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  8. Wonderful that you decided to resuscitate the "Collector's Corner" portion of your site. I'm now listening to the download via headphones at the computer. What playing by the orchestra and what a fine sound you've achieved! I may have, long ago, mentioned to you that a friend once interviewed Lotte Lehmann. She said that early in her career she made records without much thought and whenever she needed some money for a holiday. Lehmann then called records compote in a can. If all we have is "canned compote", we can still be happy; but we must understand that the effect "fresh" in the hall must have been astounding if we can still get so much out of a "canned" product - such as this one from 1928!
    With much thanks and with best regards from over here,
    David Mendes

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    1. Hello David,
      It was your comment + one asking for the Toscanini which tempted a few re-uploads.

      I feel a bit sorry for your ears...I either need to use my QUAD ESL57 speakers - or the big Cambridge R50 T-L's to avoid 'listener fatigue' that the surface-noise causes - but I can't reduce it much further (or limit the frequency: the Trumpet 'solo' has harmonics to 14kHz - which is surprising)...but this file is a bit more 'open/dynamic' - and took ages to dub - as it was done at 'LP' speed..

      I'll have a listen to the 1929 New York J.C.Bach Sinfonia, etc on HMV D.1988-9...bought all these nearly 3 decades back...and wish they were early Victor pressings!

      You never mentioned the Lehmann - but read decades back about her approach to record-making!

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  9. This looks nice. I download using Linux (Linux Mint) in an effort to avoid Windows viruses. And I use a Firefox add-on called NoScript which helps trapping dodgy Java scripts (NoScript also runs on the Windows version of Firefox.)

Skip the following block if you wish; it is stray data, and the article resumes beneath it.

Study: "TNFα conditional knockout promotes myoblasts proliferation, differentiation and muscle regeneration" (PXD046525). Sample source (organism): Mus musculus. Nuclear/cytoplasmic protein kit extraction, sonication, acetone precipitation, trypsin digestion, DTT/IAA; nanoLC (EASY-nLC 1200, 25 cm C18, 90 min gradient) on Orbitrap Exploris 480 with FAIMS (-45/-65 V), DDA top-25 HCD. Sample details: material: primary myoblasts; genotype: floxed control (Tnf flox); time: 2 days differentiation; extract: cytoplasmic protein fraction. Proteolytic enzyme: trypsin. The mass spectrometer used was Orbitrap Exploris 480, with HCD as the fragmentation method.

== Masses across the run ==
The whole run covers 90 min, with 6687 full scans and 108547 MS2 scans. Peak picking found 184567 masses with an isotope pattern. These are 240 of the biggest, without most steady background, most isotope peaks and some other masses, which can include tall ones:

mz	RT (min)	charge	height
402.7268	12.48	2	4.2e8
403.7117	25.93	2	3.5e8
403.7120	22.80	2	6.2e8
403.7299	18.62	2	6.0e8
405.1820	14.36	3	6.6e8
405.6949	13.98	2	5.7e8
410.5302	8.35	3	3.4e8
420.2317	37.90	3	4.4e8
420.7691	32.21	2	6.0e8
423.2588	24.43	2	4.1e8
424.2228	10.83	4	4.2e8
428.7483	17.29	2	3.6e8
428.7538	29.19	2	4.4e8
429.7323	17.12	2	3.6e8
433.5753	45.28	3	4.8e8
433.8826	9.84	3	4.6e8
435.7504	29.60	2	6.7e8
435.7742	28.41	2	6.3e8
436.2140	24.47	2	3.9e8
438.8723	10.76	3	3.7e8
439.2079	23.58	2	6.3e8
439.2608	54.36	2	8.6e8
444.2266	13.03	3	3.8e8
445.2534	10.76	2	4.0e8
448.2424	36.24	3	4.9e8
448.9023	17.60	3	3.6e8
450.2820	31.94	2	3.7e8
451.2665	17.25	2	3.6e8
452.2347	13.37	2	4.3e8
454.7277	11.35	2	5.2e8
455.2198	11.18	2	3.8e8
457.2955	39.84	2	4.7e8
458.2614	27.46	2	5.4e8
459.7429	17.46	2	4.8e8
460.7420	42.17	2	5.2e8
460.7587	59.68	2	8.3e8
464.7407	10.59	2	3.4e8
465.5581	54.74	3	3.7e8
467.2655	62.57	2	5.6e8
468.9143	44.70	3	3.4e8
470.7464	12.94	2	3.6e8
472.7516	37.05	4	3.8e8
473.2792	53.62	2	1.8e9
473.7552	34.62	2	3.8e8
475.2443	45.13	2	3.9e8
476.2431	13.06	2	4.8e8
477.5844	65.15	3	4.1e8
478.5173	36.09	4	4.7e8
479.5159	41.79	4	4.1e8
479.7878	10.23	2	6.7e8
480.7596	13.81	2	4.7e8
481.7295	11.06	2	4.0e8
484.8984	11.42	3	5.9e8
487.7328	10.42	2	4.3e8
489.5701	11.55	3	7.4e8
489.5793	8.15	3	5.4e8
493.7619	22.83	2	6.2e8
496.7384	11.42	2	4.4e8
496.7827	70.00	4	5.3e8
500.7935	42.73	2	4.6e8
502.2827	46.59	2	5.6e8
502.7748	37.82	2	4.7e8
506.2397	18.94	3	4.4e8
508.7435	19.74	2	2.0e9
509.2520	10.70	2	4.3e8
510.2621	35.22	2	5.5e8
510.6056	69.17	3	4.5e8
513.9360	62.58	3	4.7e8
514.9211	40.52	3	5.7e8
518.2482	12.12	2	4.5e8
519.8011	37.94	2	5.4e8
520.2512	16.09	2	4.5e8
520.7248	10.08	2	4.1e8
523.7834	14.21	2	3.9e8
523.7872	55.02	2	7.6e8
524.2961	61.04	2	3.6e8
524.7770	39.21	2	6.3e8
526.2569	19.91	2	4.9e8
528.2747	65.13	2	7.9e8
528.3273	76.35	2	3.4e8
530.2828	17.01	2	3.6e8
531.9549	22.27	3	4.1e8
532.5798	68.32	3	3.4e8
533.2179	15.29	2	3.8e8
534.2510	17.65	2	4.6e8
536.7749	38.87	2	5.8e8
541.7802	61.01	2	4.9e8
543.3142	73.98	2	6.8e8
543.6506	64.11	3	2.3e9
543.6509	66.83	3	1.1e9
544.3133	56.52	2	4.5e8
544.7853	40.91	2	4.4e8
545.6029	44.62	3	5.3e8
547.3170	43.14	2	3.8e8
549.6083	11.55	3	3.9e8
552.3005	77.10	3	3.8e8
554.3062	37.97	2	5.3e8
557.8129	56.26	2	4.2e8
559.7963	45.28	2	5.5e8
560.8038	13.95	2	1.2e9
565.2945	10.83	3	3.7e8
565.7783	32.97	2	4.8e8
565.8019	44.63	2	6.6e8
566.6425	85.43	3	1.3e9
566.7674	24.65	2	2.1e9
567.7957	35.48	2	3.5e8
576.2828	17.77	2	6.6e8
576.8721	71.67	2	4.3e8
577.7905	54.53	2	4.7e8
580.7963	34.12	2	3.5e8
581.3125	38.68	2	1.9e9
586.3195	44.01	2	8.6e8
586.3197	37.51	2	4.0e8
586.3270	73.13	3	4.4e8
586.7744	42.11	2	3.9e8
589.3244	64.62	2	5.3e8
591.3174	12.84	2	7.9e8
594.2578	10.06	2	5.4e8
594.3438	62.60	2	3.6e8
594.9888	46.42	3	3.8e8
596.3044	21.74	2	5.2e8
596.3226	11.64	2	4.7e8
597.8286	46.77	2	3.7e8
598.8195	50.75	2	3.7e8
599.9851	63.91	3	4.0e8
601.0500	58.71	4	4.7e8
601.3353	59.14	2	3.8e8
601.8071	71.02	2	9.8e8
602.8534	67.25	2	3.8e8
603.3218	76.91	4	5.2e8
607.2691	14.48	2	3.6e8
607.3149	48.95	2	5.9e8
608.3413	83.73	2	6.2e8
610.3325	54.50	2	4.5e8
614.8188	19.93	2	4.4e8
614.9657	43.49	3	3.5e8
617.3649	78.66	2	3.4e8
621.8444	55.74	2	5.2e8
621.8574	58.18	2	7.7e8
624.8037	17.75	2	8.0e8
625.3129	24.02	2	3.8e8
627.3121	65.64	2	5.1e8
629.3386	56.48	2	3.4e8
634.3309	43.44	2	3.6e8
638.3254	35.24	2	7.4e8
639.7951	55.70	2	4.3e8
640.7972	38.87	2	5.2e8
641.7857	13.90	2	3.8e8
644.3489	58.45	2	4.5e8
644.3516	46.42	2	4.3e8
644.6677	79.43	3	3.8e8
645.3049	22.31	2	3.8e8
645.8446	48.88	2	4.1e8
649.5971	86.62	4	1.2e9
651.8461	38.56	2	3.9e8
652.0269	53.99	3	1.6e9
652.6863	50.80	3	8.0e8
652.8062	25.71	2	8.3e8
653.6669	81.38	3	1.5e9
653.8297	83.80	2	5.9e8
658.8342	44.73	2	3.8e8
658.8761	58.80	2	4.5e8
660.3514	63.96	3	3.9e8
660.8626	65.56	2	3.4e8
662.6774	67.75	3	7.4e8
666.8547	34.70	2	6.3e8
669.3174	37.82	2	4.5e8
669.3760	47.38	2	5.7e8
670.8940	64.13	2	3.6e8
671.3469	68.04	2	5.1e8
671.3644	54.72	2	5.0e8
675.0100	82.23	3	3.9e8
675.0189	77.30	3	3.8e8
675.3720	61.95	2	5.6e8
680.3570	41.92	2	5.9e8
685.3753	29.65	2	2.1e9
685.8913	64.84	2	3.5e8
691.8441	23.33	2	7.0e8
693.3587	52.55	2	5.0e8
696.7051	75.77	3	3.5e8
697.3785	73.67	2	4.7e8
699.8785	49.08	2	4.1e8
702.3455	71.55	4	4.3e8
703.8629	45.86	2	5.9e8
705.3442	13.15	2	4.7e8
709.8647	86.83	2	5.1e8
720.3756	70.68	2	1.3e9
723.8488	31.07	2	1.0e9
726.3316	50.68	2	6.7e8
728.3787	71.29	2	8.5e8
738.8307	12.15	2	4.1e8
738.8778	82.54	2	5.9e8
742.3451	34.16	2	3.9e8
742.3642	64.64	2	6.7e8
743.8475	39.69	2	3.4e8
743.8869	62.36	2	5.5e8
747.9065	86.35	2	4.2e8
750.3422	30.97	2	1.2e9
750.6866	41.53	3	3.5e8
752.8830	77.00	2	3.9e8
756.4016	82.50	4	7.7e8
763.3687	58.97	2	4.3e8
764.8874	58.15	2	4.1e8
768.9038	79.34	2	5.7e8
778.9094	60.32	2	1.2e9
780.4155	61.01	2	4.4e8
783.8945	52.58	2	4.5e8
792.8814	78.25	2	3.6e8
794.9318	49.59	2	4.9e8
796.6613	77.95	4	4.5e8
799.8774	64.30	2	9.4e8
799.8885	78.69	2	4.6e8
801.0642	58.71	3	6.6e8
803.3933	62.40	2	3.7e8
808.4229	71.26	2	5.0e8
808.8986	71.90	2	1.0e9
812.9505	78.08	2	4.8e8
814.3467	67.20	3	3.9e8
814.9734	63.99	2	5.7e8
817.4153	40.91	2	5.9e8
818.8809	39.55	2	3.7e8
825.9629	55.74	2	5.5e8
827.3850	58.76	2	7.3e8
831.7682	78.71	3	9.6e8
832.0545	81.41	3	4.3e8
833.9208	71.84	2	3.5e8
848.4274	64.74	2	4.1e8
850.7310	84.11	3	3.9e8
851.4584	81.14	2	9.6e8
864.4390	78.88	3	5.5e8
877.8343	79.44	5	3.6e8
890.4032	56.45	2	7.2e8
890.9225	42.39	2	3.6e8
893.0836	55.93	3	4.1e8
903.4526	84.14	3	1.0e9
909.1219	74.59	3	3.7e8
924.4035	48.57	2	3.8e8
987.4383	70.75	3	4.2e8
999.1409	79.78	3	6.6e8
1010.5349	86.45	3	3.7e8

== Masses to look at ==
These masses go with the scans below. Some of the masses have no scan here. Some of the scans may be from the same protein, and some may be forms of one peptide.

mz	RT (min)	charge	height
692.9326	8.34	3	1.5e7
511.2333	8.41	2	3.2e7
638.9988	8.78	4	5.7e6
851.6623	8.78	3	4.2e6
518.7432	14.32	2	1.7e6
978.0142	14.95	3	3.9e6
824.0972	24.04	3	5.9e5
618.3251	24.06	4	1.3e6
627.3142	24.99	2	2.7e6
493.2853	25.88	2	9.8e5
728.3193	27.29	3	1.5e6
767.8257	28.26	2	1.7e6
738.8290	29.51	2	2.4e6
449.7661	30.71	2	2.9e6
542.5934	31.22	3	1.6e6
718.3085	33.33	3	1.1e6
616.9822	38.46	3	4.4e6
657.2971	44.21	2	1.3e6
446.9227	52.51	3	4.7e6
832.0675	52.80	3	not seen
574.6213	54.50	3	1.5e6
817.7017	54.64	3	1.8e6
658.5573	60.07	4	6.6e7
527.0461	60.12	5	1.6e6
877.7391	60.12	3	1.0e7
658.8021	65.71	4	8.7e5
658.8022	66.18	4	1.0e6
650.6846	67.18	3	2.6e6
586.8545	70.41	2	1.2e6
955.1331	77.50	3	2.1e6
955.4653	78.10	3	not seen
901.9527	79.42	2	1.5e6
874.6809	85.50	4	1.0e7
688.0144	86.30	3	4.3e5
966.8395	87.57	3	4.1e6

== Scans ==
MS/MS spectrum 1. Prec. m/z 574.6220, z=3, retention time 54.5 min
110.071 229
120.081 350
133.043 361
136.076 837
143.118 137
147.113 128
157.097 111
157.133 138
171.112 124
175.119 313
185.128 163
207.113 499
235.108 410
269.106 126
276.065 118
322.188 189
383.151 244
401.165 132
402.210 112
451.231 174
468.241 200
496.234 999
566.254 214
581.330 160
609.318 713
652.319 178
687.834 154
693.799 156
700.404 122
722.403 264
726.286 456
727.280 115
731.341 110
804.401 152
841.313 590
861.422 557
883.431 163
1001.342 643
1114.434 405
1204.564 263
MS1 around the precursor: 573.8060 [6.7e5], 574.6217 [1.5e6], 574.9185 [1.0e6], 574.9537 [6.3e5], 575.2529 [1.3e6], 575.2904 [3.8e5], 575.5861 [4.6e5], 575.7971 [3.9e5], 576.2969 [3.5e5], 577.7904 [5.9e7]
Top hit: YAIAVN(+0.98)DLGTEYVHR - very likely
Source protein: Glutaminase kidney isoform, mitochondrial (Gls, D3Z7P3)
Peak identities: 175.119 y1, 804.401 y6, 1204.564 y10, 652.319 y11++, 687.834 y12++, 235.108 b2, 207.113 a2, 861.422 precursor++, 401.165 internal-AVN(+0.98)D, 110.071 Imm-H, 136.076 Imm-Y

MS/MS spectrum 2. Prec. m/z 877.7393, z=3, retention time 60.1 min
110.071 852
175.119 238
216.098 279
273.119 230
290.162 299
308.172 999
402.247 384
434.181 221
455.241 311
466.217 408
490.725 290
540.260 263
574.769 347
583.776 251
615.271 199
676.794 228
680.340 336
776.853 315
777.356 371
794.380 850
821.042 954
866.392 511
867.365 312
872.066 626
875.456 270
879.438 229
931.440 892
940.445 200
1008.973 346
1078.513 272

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  10. Thank you for restoring this section. There are great performances here. Are the links still available on your site?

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    1. I retain all the original files - but have removed many earlier posts hereabouts; also don't have much space on 'Mega' (max 2GB if I transfer remaining 24/96 stereo files to Fichier
      In the case of this Mengelberg I'd been 'toying' with the original raw files - but HMV shellac crackle defeats any attempts with software I've to hand to separate that from the signal whilst retaining dynamics/detail..without introducing unacceptable (to me) artifacts -or dulling the sound - so am rather frustrated - as these dubs are also For Me!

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  11. It would seem that when I hear surface noise, I can usually "tune it out" and focus on other things. That happened today with your transfer of the Schalk Beethoven 6 and - in the past - with your transfer of Ein Heldenleben. Such a pleasure to see "Collectors Corner" pop-up! I hope you'll post this Strauss again - it's just amazing what they put in those grooves 87 years ago. Scipione Guidi - concertmaster, Simeon Bellison - clarinet, Bruno Jaenicke - horn, Harry Glantz - trumpet and the rest of the orchestra along with Mengelberg are still alive! What a performance!
    With best regards and much thanks from over here,
    David Mendes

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    1. Depends on the speakers -Electrostatics are kind to 78 hiss/scratch transients..but seriously doubt this degree of detail (hall acoustic and twiddly-bits from various sections) can be retained using NR ...and as you can see (via Foobar) there's a lot of treble energy..so, in its own way, it's highly 'accurate'...possibly Mr Pristine's 'sample', tomorrow, will enable you to hear 'whats gone missing'....but I anyway wanted this - as Satyr's earlier dub is too 'interventionist' for me...

      I seem to have deleted the raw files - and am not now too happy with the previous uploaded files (not 'open' enough - due to attempts to minimise the 'scratch') so will re-dub the discs - but would prefer a quieter shellac!!!